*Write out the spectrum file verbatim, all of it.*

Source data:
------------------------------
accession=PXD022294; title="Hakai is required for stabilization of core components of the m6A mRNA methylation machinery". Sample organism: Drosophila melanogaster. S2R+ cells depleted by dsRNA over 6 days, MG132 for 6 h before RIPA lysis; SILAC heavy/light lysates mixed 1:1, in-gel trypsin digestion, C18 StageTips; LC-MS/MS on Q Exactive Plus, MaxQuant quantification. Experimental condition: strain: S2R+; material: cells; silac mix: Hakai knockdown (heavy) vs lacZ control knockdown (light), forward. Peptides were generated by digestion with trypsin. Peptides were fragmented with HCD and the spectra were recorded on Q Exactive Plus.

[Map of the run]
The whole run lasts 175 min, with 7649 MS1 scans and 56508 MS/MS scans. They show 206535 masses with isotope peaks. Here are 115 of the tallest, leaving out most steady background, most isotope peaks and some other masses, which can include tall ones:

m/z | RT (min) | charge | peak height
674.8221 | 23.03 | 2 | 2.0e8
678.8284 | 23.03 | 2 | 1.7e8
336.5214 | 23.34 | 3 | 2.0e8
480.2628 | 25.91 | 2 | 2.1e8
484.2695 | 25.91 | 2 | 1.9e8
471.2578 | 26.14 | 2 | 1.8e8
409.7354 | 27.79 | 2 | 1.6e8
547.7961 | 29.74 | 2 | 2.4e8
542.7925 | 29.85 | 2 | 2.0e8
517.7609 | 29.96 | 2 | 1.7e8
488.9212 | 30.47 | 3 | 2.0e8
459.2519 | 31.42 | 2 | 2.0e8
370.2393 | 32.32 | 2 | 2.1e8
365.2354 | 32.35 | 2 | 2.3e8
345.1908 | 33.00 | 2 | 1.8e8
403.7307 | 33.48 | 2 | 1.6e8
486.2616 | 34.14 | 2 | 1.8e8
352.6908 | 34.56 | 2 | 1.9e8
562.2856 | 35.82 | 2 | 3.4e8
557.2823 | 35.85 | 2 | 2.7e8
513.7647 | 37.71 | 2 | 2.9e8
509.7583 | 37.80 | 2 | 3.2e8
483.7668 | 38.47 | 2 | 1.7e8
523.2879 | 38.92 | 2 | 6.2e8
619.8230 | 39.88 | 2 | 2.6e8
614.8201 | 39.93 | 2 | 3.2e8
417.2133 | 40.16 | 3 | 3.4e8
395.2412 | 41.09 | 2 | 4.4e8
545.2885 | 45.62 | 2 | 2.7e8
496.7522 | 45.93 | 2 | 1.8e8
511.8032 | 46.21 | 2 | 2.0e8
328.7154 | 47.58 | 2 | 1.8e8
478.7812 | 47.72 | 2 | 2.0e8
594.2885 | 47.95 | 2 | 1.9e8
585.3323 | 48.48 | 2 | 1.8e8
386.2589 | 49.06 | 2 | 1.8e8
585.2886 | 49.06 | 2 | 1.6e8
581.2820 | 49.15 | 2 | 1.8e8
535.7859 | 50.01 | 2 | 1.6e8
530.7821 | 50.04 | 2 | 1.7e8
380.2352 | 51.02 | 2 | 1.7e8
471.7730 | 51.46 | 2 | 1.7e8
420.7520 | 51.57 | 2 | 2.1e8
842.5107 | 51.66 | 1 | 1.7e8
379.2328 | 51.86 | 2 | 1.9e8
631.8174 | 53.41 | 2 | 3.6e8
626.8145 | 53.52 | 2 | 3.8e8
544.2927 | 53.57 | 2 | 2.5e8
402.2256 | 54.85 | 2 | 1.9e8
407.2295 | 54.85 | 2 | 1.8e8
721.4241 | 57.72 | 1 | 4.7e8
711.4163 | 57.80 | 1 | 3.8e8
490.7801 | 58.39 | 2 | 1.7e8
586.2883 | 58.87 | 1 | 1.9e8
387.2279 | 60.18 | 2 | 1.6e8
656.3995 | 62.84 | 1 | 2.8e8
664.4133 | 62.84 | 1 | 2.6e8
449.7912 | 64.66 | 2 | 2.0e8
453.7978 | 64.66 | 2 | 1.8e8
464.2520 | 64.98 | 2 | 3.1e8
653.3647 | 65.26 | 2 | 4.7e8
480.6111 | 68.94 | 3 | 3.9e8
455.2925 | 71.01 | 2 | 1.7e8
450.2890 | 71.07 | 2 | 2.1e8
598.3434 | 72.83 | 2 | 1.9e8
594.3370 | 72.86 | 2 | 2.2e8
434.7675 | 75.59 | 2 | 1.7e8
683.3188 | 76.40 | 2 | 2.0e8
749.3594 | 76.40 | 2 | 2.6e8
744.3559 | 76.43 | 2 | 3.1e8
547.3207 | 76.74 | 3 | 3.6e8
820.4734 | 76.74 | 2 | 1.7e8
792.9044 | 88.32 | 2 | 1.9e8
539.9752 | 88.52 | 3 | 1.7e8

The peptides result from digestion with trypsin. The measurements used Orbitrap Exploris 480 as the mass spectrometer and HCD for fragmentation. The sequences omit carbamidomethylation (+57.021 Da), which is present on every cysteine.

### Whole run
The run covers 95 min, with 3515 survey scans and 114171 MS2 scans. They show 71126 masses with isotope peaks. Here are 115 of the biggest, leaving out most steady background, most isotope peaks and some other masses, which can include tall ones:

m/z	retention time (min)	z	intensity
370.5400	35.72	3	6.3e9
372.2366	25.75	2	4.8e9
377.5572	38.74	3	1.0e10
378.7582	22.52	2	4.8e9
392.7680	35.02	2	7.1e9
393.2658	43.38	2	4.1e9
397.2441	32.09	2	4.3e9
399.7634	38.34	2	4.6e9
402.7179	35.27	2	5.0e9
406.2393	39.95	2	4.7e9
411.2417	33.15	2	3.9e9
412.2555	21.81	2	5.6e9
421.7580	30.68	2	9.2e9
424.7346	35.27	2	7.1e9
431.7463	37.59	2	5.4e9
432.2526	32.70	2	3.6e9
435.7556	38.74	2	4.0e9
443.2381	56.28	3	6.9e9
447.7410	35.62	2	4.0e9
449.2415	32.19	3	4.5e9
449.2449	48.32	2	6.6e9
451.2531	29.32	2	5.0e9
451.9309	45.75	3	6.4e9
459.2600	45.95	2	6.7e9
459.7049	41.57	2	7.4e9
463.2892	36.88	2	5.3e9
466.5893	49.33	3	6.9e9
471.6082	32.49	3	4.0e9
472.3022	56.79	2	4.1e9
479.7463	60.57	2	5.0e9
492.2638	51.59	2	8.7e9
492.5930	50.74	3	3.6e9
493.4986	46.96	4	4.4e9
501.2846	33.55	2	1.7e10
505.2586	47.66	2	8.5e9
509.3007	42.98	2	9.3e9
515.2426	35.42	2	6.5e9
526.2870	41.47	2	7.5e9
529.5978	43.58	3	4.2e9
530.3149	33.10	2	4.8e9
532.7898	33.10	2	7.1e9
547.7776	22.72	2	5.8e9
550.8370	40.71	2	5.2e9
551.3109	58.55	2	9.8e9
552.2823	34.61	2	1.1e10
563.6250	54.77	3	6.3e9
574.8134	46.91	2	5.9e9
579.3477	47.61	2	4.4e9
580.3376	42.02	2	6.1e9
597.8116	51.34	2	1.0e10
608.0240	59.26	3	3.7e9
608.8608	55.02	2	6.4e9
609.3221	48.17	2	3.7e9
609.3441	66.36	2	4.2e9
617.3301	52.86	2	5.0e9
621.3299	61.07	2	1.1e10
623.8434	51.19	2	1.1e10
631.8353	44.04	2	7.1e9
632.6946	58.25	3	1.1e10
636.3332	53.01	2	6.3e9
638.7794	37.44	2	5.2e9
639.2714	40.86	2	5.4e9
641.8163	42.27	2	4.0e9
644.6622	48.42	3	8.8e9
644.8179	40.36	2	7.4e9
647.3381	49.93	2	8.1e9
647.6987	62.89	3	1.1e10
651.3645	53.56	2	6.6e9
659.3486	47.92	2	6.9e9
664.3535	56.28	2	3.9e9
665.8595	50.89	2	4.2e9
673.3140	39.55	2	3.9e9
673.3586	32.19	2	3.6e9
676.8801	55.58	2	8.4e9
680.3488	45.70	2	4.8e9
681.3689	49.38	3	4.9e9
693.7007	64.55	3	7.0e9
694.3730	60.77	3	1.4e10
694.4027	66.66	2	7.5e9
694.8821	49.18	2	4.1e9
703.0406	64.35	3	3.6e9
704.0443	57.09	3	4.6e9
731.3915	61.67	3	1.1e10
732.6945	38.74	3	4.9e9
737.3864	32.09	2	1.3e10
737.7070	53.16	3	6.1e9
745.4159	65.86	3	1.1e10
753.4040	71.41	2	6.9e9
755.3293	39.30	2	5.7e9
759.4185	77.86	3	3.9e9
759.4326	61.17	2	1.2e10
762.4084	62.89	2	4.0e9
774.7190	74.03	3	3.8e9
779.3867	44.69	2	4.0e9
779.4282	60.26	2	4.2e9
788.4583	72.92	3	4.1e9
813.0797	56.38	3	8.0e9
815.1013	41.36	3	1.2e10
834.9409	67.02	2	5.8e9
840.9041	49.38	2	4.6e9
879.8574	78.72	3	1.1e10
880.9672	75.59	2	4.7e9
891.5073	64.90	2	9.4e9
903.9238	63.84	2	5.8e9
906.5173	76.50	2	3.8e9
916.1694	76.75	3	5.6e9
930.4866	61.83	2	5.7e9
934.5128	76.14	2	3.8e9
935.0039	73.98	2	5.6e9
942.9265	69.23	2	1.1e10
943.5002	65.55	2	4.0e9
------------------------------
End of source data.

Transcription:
accession=PXD022294; title="Hakai is required for stabilization of core components of the m6A mRNA methylation machinery". Sample organism: Drosophila melanogaster. S2R+ cells depleted by dsRNA over 6 days, MG132 for 6 h before RIPA lysis; SILAC heavy/light lysates mixed 1:1, in-gel trypsin digestion, C18 StageTips; LC-MS/MS on Q Exactive Plus, MaxQuant quantification. Experimental condition: strain: S2R+; material: cells; silac mix: Hakai knockdown (heavy) vs lacZ control knockdown (light), forward. Peptides were generated by digestion with trypsin. Peptides were fragmented with HCD and the spectra were recorded on Q Exactive Plus.

[Map of the run]
The whole run lasts 175 min, with 7649 MS1 scans and 56508 MS/MS scans. They show 206535 masses with isotope peaks. Here are 115 of the tallest, leaving out most steady background, most isotope peaks and some other masses, which can include tall ones:

m/z | RT (min) | charge | peak height
674.8221 | 23.03 | 2 | 2.0e8
678.8284 | 23.03 | 2 | 1.7e8
336.5214 | 23.34 | 3 | 2.0e8
480.2628 | 25.91 | 2 | 2.1e8
484.2695 | 25.91 | 2 | 1.9e8
471.2578 | 26.14 | 2 | 1.8e8
409.7354 | 27.79 | 2 | 1.6e8
547.7961 | 29.74 | 2 | 2.4e8
542.7925 | 29.85 | 2 | 2.0e8
517.7609 | 29.96 | 2 | 1.7e8
488.9212 | 30.47 | 3 | 2.0e8
459.2519 | 31.42 | 2 | 2.0e8
370.2393 | 32.32 | 2 | 2.1e8
365.2354 | 32.35 | 2 | 2.3e8
345.1908 | 33.00 | 2 | 1.8e8
403.7307 | 33.48 | 2 | 1.6e8
486.2616 | 34.14 | 2 | 1.8e8
352.6908 | 34.56 | 2 | 1.9e8
562.2856 | 35.82 | 2 | 3.4e8
557.2823 | 35.85 | 2 | 2.7e8
513.7647 | 37.71 | 2 | 2.9e8
509.7583 | 37.80 | 2 | 3.2e8
483.7668 | 38.47 | 2 | 1.7e8
523.2879 | 38.92 | 2 | 6.2e8
619.8230 | 39.88 | 2 | 2.6e8
614.8201 | 39.93 | 2 | 3.2e8
417.2133 | 40.16 | 3 | 3.4e8
395.2412 | 41.09 | 2 | 4.4e8
545.2885 | 45.62 | 2 | 2.7e8
496.7522 | 45.93 | 2 | 1.8e8
511.8032 | 46.21 | 2 | 2.0e8
328.7154 | 47.58 | 2 | 1.8e8
478.7812 | 47.72 | 2 | 2.0e8
594.2885 | 47.95 | 2 | 1.9e8
585.3323 | 48.48 | 2 | 1.8e8
386.2589 | 49.06 | 2 | 1.8e8
585.2886 | 49.06 | 2 | 1.6e8
581.2820 | 49.15 | 2 | 1.8e8
535.7859 | 50.01 | 2 | 1.6e8
530.7821 | 50.04 | 2 | 1.7e8
380.2352 | 51.02 | 2 | 1.7e8
471.7730 | 51.46 | 2 | 1.7e8
420.7520 | 51.57 | 2 | 2.1e8
842.5107 | 51.66 | 1 | 1.7e8
379.2328 | 51.86 | 2 | 1.9e8
631.8174 | 53.41 | 2 | 3.6e8
626.8145 | 53.52 | 2 | 3.8e8
544.2927 | 53.57 | 2 | 2.5e8
402.2256 | 54.85 | 2 | 1.9e8
407.2295 | 54.85 | 2 | 1.8e8
721.4241 | 57.72 | 1 | 4.7e8
711.4163 | 57.80 | 1 | 3.8e8
490.7801 | 58.39 | 2 | 1.7e8
586.2883 | 58.87 | 1 | 1.9e8
387.2279 | 60.18 | 2 | 1.6e8
656.3995 | 62.84 | 1 | 2.8e8
664.4133 | 62.84 | 1 | 2.6e8
449.7912 | 64.66 | 2 | 2.0e8
453.7978 | 64.66 | 2 | 1.8e8
464.2520 | 64.98 | 2 | 3.1e8
653.3647 | 65.26 | 2 | 4.7e8
480.6111 | 68.94 | 3 | 3.9e8
455.2925 | 71.01 | 2 | 1.7e8
450.2890 | 71.07 | 2 | 2.1e8
598.3434 | 72.83 | 2 | 1.9e8
594.3370 | 72.86 | 2 | 2.2e8
434.7675 | 75.59 | 2 | 1.7e8
683.3188 | 76.40 | 2 | 2.0e8
749.3594 | 76.40 | 2 | 2.6e8
744.3559 | 76.43 | 2 | 3.1e8
547.3207 | 76.74 | 3 | 3.6e8
820.4734 | 76.74 | 2 | 1.7e8
792.9044 | 88.32 | 2 | 1.9e8
539.9752 | 88.52 | 3 | 1.7e8

The peptides result from digestion with trypsin. The measurements used Orbitrap Exploris 480 as the mass spectrometer and HCD for fragmentation. The sequences omit carbamidomethylation (+57.021 Da), which is present on every cysteine.

### Whole run
The run covers 95 min, with 3515 survey scans and 114171 MS2 scans. They show 71126 masses with isotope peaks. Here are 115 of the biggest, leaving out most steady background, most isotope peaks and some other masses, which can include tall ones:

m/z	retention time (min)	z	intensity
370.5400	35.72	3	6.3e9
372.2366	25.75	2	4.8e9
377.5572	38.74	3	1.0e10
378.7582	22.52	2	4.8e9
392.7680	35.02	2	7.1e9
393.2658	43.38	2	4.1e9
397.2441	32.09	2	4.3e9
399.7634	38.34	2	4.6e9
402.7179	35.27	2	5.0e9
406.2393	39.95	2	4.7e9
411.2417	33.15	2	3.9e9
412.2555	21.81	2	5.6e9
421.7580	30.68	2	9.2e9
424.7346	35.27	2	7.1e9
431.7463	37.59	2	5.4e9
432.2526	32.70	2	3.6e9
435.7556	38.74	2	4.0e9
443.2381	56.28	3	6.9e9
447.7410	35.62	2	4.0e9
449.2415	32.19	3	4.5e9
449.2449	48.32	2	6.6e9
451.2531	29.32	2	5.0e9
451.9309	45.75	3	6.4e9
459.2600	45.95	2	6.7e9
459.7049	41.57	2	7.4e9
463.2892	36.88	2	5.3e9
466.5893	49.33	3	6.9e9
471.6082	32.49	3	4.0e9
472.3022	56.79	2	4.1e9
479.7463	60.57	2	5.0e9
492.2638	51.59	2	8.7e9
492.5930	50.74	3	3.6e9
493.4986	46.96	4	4.4e9
501.2846	33.55	2	1.7e10
505.2586	47.66	2	8.5e9
509.3007	42.98	2	9.3e9
515.2426	35.42	2	6.5e9
526.2870	41.47	2	7.5e9
529.5978	43.58	3	4.2e9
530.3149	33.10	2	4.8e9
532.7898	33.10	2	7.1e9
547.7776	22.72	2	5.8e9
550.8370	40.71	2	5.2e9
551.3109	58.55	2	9.8e9
552.2823	34.61	2	1.1e10
563.6250	54.77	3	6.3e9
574.8134	46.91	2	5.9e9
579.3477	47.61	2	4.4e9
580.3376	42.02	2	6.1e9
597.8116	51.34	2	1.0e10
608.0240	59.26	3	3.7e9
608.8608	55.02	2	6.4e9
609.3221	48.17	2	3.7e9
609.3441	66.36	2	4.2e9
617.3301	52.86	2	5.0e9
621.3299	61.07	2	1.1e10
623.8434	51.19	2	1.1e10
631.8353	44.04	2	7.1e9
632.6946	58.25	3	1.1e10
636.3332	53.01	2	6.3e9
638.7794	37.44	2	5.2e9
639.2714	40.86	2	5.4e9
641.8163	42.27	2	4.0e9
644.6622	48.42	3	8.8e9
644.8179	40.36	2	7.4e9
647.3381	49.93	2	8.1e9
647.6987	62.89	3	1.1e10
651.3645	53.56	2	6.6e9
659.3486	47.92	2	6.9e9
664.3535	56.28	2	3.9e9
665.8595	50.89	2	4.2e9
673.3140	39.55	2	3.9e9
673.3586	32.19	2	3.6e9
676.8801	55.58	2	8.4e9
680.3488	45.70	2	4.8e9
681.3689	49.38	3	4.9e9
693.7007	64.55	3	7.0e9
694.3730	60.77	3	1.4e10
694.4027	66.66	2	7.5e9
694.8821	49.18	2	4.1e9
703.0406	64.35	3	3.6e9
704.0443	57.09	3	4.6e9
731.3915	61.67	3	1.1e10
732.6945	38.74	3	4.9e9
737.3864	32.09	2	1.3e10
737.7070	53.16	3	6.1e9
745.4159	65.86	3	1.1e10
753.4040	71.41	2	6.9e9
755.3293	39.30	2	5.7e9
759.4185	77.86	3	3.9e9
759.4326	61.17	2	1.2e10
762.4084	62.89	2	4.0e9
774.7190	74.03	3	3.8e9
779.3867	44.69	2	4.0e9
779.4282	60.26	2	4.2e9
788.4583	72.92	3	4.1e9
813.0797	56.38	3	8.0e9
815.1013	41.36	3	1.2e10
834.9409	67.02	2	5.8e9
840.9041	49.38	2	4.6e9
879.8574	78.72	3	1.1e10
880.9672	75.59	2	4.7e9
891.5073	64.90	2	9.4e9
903.9238	63.84	2	5.8e9
906.5173	76.50	2	3.8e9
916.1694	76.75	3	5.6e9
930.4866	61.83	2	5.7e9
934.5128	76.14	2	3.8e9
935.0039	73.98	2	5.6e9
942.9265	69.23	2	1.1e10
943.5002	65.55	2	4.0e9